A leading children’s author says libraries can play a much bigger role in protecting young readers online.
And she is encouraging parents to join their children in learning to keep the internet safe.
Angela Proctor, whose first Thumble Tumble book is a key reading text in schools across Scotland, has been working closely with protection experts to deliver initiatives to make the internet a safer place.
She said: “Like many parents, I’ve always been reluctant to allow my own two children access digital technology because, despite the internet being a brilliant educational resource, there are so many risks they can face online
“But after speaking with many experts in this field, I’ve learned this approach is actually putting children and young people at even greater risk instead of protecting them.
“We need to accept that our children are embracing the digital world, whether we like it or not.
“And because of adult concern, they don’t feel that they can’t talk to us about it.
“Those with no access to digital devices at home are at even greater risk because children feel those parents wouldn’t even understand if they try to explain what they are doing online.
“That means many of those children may not even open up and tell a parent about any bullying or unacceptable stalking behaviour online.”
Angela, whose children Skye, 10, and Kyle, 8, were the reason she began writing books three years ago, believes parents need to do a lot more to make themselves internet savvy .
And the author, whose fourth book in the series, Thumble Tumble and the Goblin Pirates is out later this month, says libraries are the ideal resource for both adults and children.
She said: “We all need to do more to embrace digital technology and increase our understanding of the digital world so that it’s safer for our children and young people.
“Libraries are at the heart of our community and perfectly placed to play a vital role in helping us achieve this.
“An incredible amount of resources are available, free of charge, from libraries. And many of them run educational courses too.
“As a child growing up, the library was one of my favourite places to go and access books.
“But in this changing world, libraries today are often not used nearly as much as they could be. It’s a wonderful resource that could be lost to future generations if it isn’t used.”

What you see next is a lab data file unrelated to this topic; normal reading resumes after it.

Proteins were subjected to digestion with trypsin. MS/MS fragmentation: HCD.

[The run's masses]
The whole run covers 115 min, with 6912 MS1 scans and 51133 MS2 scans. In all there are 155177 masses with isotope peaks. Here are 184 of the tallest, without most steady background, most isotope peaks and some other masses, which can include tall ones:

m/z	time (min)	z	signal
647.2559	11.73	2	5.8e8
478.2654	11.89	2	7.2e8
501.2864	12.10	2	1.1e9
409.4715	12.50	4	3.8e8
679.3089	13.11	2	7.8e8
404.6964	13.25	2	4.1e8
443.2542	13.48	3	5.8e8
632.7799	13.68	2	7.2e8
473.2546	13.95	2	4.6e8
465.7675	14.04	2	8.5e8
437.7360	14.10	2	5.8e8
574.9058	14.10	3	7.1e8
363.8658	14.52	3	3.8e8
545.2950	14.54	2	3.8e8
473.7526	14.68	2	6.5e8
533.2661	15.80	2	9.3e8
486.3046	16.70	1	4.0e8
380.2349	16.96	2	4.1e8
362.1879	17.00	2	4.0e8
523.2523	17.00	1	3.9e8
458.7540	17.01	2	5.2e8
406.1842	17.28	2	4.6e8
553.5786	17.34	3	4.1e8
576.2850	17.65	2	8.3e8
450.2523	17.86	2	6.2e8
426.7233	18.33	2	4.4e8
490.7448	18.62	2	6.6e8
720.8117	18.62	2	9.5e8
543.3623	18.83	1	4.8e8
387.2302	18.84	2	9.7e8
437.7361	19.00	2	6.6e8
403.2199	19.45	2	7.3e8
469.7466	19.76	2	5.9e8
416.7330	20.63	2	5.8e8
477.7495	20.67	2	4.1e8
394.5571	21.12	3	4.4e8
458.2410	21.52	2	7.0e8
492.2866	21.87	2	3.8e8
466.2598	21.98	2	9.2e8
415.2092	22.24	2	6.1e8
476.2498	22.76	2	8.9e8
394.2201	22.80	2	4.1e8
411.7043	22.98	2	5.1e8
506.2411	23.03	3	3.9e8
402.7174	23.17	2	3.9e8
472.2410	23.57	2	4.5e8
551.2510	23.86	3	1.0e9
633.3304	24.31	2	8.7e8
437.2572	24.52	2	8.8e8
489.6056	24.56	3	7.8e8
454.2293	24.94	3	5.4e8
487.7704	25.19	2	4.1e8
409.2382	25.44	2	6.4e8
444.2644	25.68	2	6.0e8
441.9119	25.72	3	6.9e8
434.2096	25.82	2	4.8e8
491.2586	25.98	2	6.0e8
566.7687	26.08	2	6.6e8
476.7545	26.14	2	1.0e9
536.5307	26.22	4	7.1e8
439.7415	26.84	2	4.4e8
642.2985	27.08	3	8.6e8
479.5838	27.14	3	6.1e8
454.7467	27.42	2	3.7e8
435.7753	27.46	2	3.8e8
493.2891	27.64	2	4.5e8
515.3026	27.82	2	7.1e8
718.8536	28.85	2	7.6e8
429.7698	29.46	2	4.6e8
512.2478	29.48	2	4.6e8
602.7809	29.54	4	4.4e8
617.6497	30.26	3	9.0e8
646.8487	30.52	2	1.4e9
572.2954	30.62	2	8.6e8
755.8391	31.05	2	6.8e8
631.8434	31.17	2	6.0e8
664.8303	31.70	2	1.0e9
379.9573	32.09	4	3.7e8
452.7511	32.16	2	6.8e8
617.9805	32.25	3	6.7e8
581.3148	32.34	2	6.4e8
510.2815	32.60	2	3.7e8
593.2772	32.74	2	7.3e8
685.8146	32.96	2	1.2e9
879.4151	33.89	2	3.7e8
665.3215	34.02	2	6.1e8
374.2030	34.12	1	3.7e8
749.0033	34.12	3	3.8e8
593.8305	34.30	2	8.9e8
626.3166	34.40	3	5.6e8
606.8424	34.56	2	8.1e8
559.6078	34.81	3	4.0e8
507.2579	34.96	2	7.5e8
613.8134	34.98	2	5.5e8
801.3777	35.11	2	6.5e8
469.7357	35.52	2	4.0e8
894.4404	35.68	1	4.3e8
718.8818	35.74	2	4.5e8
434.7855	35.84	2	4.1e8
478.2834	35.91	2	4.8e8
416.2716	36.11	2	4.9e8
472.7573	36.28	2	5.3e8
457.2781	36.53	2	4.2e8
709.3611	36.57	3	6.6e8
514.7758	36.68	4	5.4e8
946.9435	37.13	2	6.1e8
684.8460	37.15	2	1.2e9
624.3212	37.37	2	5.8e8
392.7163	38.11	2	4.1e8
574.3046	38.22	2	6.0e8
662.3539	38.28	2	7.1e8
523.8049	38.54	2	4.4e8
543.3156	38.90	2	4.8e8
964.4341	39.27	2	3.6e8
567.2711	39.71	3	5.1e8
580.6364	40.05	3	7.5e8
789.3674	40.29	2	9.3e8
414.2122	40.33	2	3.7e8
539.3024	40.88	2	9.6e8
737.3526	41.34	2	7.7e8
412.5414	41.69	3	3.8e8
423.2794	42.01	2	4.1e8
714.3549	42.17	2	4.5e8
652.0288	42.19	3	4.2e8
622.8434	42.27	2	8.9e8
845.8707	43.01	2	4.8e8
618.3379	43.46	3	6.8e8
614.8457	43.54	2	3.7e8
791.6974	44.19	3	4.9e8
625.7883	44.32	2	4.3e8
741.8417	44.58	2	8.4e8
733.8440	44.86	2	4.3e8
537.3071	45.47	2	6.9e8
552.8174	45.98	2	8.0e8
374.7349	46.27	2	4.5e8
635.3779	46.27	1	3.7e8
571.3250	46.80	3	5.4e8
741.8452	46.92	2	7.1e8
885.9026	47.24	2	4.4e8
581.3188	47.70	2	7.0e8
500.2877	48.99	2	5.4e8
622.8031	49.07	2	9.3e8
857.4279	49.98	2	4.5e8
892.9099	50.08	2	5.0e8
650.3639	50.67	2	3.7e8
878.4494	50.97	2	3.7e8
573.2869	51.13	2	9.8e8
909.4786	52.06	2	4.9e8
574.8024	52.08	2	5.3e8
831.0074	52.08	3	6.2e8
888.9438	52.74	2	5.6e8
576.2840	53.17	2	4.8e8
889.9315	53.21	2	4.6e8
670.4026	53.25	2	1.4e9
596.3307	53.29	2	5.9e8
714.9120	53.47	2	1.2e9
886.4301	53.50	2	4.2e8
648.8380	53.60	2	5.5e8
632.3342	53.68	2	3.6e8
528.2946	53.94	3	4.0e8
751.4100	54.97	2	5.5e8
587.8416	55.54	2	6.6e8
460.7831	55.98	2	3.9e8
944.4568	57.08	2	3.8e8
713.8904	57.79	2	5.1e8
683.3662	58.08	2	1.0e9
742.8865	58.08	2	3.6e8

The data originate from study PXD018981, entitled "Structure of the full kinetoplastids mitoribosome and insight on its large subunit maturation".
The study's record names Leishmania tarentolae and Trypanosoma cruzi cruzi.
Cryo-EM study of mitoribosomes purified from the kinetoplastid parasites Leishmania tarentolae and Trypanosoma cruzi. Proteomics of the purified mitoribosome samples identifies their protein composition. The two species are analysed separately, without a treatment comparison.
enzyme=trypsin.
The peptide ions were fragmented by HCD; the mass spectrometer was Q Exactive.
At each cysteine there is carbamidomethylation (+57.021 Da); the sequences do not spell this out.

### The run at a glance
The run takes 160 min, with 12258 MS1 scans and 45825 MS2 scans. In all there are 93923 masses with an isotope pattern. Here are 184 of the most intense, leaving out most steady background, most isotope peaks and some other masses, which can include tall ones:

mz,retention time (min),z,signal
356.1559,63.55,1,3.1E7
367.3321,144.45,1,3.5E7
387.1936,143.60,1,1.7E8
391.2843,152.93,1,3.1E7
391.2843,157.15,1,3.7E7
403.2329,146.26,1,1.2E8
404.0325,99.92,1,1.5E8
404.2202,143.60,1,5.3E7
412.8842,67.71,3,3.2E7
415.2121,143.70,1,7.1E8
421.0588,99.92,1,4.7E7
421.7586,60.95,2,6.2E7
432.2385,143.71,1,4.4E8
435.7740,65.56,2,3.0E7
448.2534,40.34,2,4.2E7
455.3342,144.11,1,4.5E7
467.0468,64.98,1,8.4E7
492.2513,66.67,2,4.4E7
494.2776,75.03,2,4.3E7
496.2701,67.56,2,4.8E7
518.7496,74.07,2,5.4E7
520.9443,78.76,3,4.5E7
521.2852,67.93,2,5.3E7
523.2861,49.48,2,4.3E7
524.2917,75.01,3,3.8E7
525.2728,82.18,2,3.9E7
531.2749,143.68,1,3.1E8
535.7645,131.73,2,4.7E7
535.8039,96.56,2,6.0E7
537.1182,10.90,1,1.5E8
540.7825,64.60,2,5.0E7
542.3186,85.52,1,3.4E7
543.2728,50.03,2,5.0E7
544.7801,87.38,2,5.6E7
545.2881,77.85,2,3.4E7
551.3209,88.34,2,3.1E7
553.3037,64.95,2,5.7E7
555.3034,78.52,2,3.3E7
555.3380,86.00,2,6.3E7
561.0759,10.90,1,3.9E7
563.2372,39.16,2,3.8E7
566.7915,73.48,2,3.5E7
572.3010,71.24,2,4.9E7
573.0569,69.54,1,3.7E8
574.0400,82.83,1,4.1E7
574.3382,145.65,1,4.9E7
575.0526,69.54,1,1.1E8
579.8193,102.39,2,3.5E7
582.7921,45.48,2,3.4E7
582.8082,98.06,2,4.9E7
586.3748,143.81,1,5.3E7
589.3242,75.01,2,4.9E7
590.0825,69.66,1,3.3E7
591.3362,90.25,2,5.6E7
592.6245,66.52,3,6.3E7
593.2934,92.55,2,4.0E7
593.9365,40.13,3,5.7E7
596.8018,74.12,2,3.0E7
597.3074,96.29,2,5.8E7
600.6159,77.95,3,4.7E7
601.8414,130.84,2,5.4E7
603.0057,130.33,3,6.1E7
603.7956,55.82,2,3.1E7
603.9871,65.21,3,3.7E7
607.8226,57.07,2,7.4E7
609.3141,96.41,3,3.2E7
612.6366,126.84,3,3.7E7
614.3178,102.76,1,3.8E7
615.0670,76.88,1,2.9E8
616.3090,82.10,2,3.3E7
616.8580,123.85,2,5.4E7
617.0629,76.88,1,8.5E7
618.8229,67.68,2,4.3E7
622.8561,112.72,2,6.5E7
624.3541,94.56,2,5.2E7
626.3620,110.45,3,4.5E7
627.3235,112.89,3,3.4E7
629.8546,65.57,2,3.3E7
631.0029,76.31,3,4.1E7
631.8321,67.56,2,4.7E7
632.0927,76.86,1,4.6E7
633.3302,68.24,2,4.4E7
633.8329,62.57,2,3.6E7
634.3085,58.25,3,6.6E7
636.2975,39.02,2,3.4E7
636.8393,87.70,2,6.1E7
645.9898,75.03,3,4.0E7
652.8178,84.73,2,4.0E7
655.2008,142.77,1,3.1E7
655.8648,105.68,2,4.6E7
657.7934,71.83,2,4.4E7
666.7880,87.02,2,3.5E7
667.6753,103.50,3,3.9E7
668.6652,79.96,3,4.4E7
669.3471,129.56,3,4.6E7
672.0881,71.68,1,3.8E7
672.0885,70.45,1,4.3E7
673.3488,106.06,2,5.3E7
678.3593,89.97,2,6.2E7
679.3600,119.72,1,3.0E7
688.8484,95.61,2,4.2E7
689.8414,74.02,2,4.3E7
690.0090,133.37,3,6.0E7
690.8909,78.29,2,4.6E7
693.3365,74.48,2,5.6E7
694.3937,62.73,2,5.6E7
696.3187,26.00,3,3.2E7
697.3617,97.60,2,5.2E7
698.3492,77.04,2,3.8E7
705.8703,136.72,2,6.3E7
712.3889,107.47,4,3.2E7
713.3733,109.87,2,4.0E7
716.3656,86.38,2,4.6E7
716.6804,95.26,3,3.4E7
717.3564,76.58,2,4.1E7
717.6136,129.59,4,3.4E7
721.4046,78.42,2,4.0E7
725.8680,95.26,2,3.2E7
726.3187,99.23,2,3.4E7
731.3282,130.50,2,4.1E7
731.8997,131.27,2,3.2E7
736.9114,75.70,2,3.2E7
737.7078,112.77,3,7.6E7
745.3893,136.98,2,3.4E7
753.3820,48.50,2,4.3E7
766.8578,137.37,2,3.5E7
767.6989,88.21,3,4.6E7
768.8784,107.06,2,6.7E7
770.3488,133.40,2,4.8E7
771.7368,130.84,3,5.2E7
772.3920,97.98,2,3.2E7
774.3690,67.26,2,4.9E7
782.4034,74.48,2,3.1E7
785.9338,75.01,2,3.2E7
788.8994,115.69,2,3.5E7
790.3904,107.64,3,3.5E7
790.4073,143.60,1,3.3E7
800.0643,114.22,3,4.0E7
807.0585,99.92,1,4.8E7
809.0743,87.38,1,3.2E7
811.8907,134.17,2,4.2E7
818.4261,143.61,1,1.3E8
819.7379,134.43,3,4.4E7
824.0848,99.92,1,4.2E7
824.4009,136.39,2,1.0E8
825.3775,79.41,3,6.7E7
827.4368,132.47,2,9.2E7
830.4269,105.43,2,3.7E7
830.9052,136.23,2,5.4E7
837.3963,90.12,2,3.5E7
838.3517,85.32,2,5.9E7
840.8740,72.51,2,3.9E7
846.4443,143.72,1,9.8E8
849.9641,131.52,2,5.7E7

A recent survey found as many as 60 per cent of youngsters say parents and carers have tired to limit their time on the internet because of concerns.
Experts say because technology is advancing faster than our education system, teaching online safety is reactive rather than proactive.
Championing Scotland’s Libraries Week for the second year, the author who pens the magical adventure series about a teenage witch on Arran under the name AH Proctor, will spearhead a free event exploring how libraries play an important role.
Learning and child protection experts hope the initiative will lead to innovative new initiatives and partnerships
Scotland’s Children and Young People’s Commissioner Bruce Adamson said: “All children have the right of access to information, particularly of material that is of benefit to their lives.
“We know that more often now, children and young people access that information digitally.
“Libraries play a significant part in supporting children’s realisation of their human rights in the digital world, particularly for those children in Scotland who might be digitally excluded for many reasons, including poverty.
“Libraries can also be key in the provision of education around the risks and challenges of the digital environment.
“Cyberbullying is an issue that young people are particularly concerned about and they tell us that when they are bullied like this, often adults aren’t able to help them as they would wish as they simply don’t know enough about what to do.”
The Children’s Commissioner said: “Clear and accessible information should be a part of digital education for not only children and young people, but for families and professionals too and libraries can be a safe and inclusive space for this to happen.”
Campaigns manager of child protection charity the NSPCC, Carla Malseed says libraries can provide a safe space to encourage digital participation and inclusion; and support health, wellbeing and education.
She said: “It is vital parents and schools talk to young people about the dangers online as soon as children have access to the relevant technology.
“Our Net Aware and Share Aware sites help inform and start these conversations and keep parents up to date on this ever-changing landscape.”
Libraries Week 2019 runs from October 7 to 12 across the UK.
The event, Protecting Children and Young People in a Digital World is at the the Mitchell Library, Glasgow, on 9 October is free and will also be live-streamed. Tickets available here.
Angela’s fourth Thumble Tumble book, about the adventures of a teenage witch on Arran, Thumble Tumble and the Goblin Pirates, is out later this month.